Court Turns Down The Heat On Requirements For Ignition Scenario Testing

A federal court in Wisconsin recently addressed what constitutes acceptable conditions for ignition scenario testing in fire cases. In Smithfield Foods, Inc. et al. v. United States, 2014 U.S. Dist. LEXIS 134523 (E.D. Wis., September 23, 2014), the plaintiffs filed suit against the United States under the Federal Tort Claims Act alleging that a pork processing facility was destroyed by a fire ignited by a M125 military flare stolen by a member of the United States Marine Corps. The plaintiffs claimed that the United States was negligent because it failed to properly track, secure and store munitions, and to prevent such items from finding their way into an uncontrolled area, or into unauthorized hands.

The plaintiffs filed a motion in limine seeking to exclude the report, opinions, and testimony of the United States’ causation expert based on the methodology of his testing. Specifically, the plaintiffs asserted that the expert did not use the type of flare alleged to have caused the fire, he did not follow a test procedure established by the American Society for Testing and Materials (ASTM) for conducting exterior fire tests of roofing material, and his mock ups did not represent the actual conditions of the building that was ignited by the flare.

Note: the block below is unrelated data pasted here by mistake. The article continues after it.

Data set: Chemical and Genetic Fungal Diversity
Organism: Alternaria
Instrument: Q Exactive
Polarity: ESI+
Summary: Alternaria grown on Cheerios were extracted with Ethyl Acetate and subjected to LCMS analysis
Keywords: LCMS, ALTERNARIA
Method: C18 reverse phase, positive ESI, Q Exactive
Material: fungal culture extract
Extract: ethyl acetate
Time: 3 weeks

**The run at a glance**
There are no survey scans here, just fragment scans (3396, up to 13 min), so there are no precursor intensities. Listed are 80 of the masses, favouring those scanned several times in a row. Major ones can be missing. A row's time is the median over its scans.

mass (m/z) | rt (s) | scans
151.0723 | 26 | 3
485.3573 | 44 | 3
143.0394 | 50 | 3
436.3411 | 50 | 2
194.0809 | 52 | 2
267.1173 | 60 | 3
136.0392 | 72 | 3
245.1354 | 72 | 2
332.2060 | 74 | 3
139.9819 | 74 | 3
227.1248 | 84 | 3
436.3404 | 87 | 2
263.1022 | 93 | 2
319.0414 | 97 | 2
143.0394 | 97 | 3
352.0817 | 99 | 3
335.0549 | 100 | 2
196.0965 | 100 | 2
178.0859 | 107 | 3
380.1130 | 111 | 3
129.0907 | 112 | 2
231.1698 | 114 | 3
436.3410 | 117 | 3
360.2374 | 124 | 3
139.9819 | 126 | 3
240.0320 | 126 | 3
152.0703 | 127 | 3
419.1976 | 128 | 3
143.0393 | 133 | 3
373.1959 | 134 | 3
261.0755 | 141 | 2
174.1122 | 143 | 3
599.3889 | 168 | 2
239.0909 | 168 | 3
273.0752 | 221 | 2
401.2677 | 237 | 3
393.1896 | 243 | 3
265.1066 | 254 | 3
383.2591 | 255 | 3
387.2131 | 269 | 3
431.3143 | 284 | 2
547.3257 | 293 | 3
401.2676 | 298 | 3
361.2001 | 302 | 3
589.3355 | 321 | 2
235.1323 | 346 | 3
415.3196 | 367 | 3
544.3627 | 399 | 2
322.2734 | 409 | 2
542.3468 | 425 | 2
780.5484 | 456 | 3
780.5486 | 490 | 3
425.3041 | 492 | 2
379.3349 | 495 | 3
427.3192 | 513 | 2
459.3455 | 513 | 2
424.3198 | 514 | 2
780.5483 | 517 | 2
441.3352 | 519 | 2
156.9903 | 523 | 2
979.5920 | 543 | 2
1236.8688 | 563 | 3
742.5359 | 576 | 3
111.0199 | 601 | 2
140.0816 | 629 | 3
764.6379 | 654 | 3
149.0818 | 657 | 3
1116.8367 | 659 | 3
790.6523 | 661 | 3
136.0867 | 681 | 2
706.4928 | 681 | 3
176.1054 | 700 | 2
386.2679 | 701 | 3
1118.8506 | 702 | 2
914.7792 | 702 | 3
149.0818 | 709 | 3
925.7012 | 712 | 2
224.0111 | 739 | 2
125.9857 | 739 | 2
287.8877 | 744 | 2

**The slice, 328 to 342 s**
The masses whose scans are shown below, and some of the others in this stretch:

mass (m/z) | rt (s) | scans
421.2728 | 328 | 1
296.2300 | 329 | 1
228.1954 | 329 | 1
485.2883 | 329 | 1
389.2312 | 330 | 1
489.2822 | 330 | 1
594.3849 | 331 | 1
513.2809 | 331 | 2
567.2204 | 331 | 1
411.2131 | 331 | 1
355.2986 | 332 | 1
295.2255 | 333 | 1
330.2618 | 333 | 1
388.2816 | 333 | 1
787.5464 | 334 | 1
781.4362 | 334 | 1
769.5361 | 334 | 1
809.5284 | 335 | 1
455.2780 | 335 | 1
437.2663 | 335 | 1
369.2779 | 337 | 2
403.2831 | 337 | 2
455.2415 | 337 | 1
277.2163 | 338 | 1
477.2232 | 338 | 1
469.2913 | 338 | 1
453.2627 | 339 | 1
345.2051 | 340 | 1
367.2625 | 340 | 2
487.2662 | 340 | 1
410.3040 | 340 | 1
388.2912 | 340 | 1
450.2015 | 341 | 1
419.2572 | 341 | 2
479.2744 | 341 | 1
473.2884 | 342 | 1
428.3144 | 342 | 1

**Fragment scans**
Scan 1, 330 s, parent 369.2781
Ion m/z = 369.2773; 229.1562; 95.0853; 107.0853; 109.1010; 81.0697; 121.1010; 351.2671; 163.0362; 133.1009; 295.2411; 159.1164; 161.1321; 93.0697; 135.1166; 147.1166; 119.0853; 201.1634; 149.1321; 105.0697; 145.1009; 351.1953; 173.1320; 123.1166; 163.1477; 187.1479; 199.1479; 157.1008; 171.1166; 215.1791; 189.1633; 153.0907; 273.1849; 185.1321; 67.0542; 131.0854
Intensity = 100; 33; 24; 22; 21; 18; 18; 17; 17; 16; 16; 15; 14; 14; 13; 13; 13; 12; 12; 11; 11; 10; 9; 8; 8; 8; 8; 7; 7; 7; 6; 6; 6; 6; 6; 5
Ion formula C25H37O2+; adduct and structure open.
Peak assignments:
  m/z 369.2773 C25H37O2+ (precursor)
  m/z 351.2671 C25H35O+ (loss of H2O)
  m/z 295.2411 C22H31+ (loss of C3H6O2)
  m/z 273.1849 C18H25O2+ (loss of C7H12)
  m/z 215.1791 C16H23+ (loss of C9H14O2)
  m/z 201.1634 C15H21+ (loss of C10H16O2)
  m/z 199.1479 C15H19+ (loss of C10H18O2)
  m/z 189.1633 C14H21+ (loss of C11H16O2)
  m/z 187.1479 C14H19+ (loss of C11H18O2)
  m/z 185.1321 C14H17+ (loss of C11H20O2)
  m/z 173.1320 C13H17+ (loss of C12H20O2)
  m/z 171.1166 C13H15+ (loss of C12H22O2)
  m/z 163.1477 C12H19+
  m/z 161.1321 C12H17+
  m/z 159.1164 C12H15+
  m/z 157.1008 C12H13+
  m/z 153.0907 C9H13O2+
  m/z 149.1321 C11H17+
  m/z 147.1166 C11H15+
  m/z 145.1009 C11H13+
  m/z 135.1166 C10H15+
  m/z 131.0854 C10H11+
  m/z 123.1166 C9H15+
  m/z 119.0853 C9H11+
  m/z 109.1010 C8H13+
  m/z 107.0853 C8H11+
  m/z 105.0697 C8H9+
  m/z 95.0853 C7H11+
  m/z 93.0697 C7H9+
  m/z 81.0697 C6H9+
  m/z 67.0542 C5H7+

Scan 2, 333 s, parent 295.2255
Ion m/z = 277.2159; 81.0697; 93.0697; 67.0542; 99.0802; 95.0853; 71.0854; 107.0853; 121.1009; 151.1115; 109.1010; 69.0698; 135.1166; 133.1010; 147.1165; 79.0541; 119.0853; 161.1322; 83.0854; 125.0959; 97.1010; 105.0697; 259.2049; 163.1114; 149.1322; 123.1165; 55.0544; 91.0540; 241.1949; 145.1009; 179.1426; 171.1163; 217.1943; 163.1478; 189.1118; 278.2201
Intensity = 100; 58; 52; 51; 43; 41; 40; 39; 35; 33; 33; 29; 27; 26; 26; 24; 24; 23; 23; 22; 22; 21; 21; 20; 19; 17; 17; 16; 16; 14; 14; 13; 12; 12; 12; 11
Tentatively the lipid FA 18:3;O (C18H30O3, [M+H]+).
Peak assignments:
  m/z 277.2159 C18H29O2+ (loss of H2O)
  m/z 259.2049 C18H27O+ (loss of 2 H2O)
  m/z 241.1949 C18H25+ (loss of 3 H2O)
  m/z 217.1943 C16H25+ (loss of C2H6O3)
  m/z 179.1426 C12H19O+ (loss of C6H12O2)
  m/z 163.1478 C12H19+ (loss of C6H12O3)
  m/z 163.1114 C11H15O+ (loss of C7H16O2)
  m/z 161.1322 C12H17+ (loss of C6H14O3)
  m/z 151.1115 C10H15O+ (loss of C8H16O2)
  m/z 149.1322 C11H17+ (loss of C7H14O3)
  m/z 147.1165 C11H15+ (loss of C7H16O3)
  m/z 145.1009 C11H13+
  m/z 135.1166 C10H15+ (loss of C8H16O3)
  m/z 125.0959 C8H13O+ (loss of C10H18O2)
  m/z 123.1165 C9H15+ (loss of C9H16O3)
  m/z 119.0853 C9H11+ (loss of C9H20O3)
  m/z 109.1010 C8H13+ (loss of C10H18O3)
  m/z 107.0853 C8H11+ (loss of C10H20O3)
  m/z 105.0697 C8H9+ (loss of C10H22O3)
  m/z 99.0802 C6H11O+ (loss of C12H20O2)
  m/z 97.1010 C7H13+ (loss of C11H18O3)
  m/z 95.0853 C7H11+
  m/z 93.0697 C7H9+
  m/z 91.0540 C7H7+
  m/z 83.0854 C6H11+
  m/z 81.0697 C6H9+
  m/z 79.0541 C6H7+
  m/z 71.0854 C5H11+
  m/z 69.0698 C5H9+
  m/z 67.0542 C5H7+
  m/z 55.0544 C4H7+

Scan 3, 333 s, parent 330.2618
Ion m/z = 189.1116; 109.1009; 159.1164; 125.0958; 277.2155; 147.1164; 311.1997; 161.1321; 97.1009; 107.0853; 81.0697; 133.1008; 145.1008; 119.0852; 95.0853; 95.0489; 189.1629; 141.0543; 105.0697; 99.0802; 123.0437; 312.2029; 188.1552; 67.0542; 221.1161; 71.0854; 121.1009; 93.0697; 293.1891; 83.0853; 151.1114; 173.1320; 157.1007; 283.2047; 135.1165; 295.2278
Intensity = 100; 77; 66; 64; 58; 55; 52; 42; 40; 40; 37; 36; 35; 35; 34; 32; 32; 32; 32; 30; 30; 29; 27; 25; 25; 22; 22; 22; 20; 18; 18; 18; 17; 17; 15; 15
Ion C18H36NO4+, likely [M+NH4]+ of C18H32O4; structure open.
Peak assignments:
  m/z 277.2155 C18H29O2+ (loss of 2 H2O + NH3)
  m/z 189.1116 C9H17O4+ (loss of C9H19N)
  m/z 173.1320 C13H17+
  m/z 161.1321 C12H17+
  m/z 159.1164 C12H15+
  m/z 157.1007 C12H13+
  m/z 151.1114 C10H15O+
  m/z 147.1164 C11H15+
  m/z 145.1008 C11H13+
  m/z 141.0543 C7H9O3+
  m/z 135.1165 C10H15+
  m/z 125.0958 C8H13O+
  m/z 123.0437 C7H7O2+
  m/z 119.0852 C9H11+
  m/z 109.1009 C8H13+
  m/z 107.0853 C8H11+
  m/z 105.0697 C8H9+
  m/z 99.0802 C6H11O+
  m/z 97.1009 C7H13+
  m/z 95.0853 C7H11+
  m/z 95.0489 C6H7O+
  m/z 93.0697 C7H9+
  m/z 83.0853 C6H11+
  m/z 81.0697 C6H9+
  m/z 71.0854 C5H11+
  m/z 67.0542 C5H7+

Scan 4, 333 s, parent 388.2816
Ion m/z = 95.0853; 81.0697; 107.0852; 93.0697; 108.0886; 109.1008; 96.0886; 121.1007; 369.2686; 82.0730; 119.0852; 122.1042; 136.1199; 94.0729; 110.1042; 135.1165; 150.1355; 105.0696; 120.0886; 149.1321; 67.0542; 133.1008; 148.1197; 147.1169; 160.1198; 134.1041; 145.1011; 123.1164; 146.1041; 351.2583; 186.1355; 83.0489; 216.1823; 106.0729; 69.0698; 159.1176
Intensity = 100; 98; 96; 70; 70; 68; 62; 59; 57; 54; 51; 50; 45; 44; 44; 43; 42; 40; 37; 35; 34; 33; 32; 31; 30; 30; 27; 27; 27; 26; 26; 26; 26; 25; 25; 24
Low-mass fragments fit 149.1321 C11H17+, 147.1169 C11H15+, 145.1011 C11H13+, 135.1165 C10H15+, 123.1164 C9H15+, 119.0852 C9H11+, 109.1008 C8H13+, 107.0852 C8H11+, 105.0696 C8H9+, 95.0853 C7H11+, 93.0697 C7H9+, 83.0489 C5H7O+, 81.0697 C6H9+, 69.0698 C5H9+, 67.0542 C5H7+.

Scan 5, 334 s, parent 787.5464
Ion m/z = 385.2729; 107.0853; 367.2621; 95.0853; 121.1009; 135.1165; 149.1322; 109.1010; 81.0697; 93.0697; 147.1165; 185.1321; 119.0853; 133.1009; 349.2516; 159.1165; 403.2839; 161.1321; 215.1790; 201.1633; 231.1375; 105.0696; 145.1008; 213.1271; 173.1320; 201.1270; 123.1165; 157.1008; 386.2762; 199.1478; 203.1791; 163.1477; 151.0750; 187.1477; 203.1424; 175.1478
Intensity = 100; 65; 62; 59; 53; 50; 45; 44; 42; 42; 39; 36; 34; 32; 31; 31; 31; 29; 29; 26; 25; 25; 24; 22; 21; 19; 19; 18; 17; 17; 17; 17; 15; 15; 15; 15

In denying the plaintiffs’ motion, the court noted that the expert followed the recommended procedures outlined in NFPA 921 in that the roofing assemblies for his tests were made of components “similar” to the roof of the incident building, which was 125 years old and difficult to replicate. Further, the court found that the expert’s decision not to use the M125 flare in his testing was consistent with the United States’ theory of the case that commercially available flares are comparable to the M125 flare and that the expert’s testimony would assist the court in determining a relevant fact at issue in the case – whether a publicly available flare could have ignited the fire.

The court’s ruling in Smithfield Foods establishes that experts will be afforded leeway when testing a potential ignition scenario, as the recreation of identical fire scene conditions is not always a necessity. Rather, an analysis of what constitutes “similar” fire scene conditions may be required.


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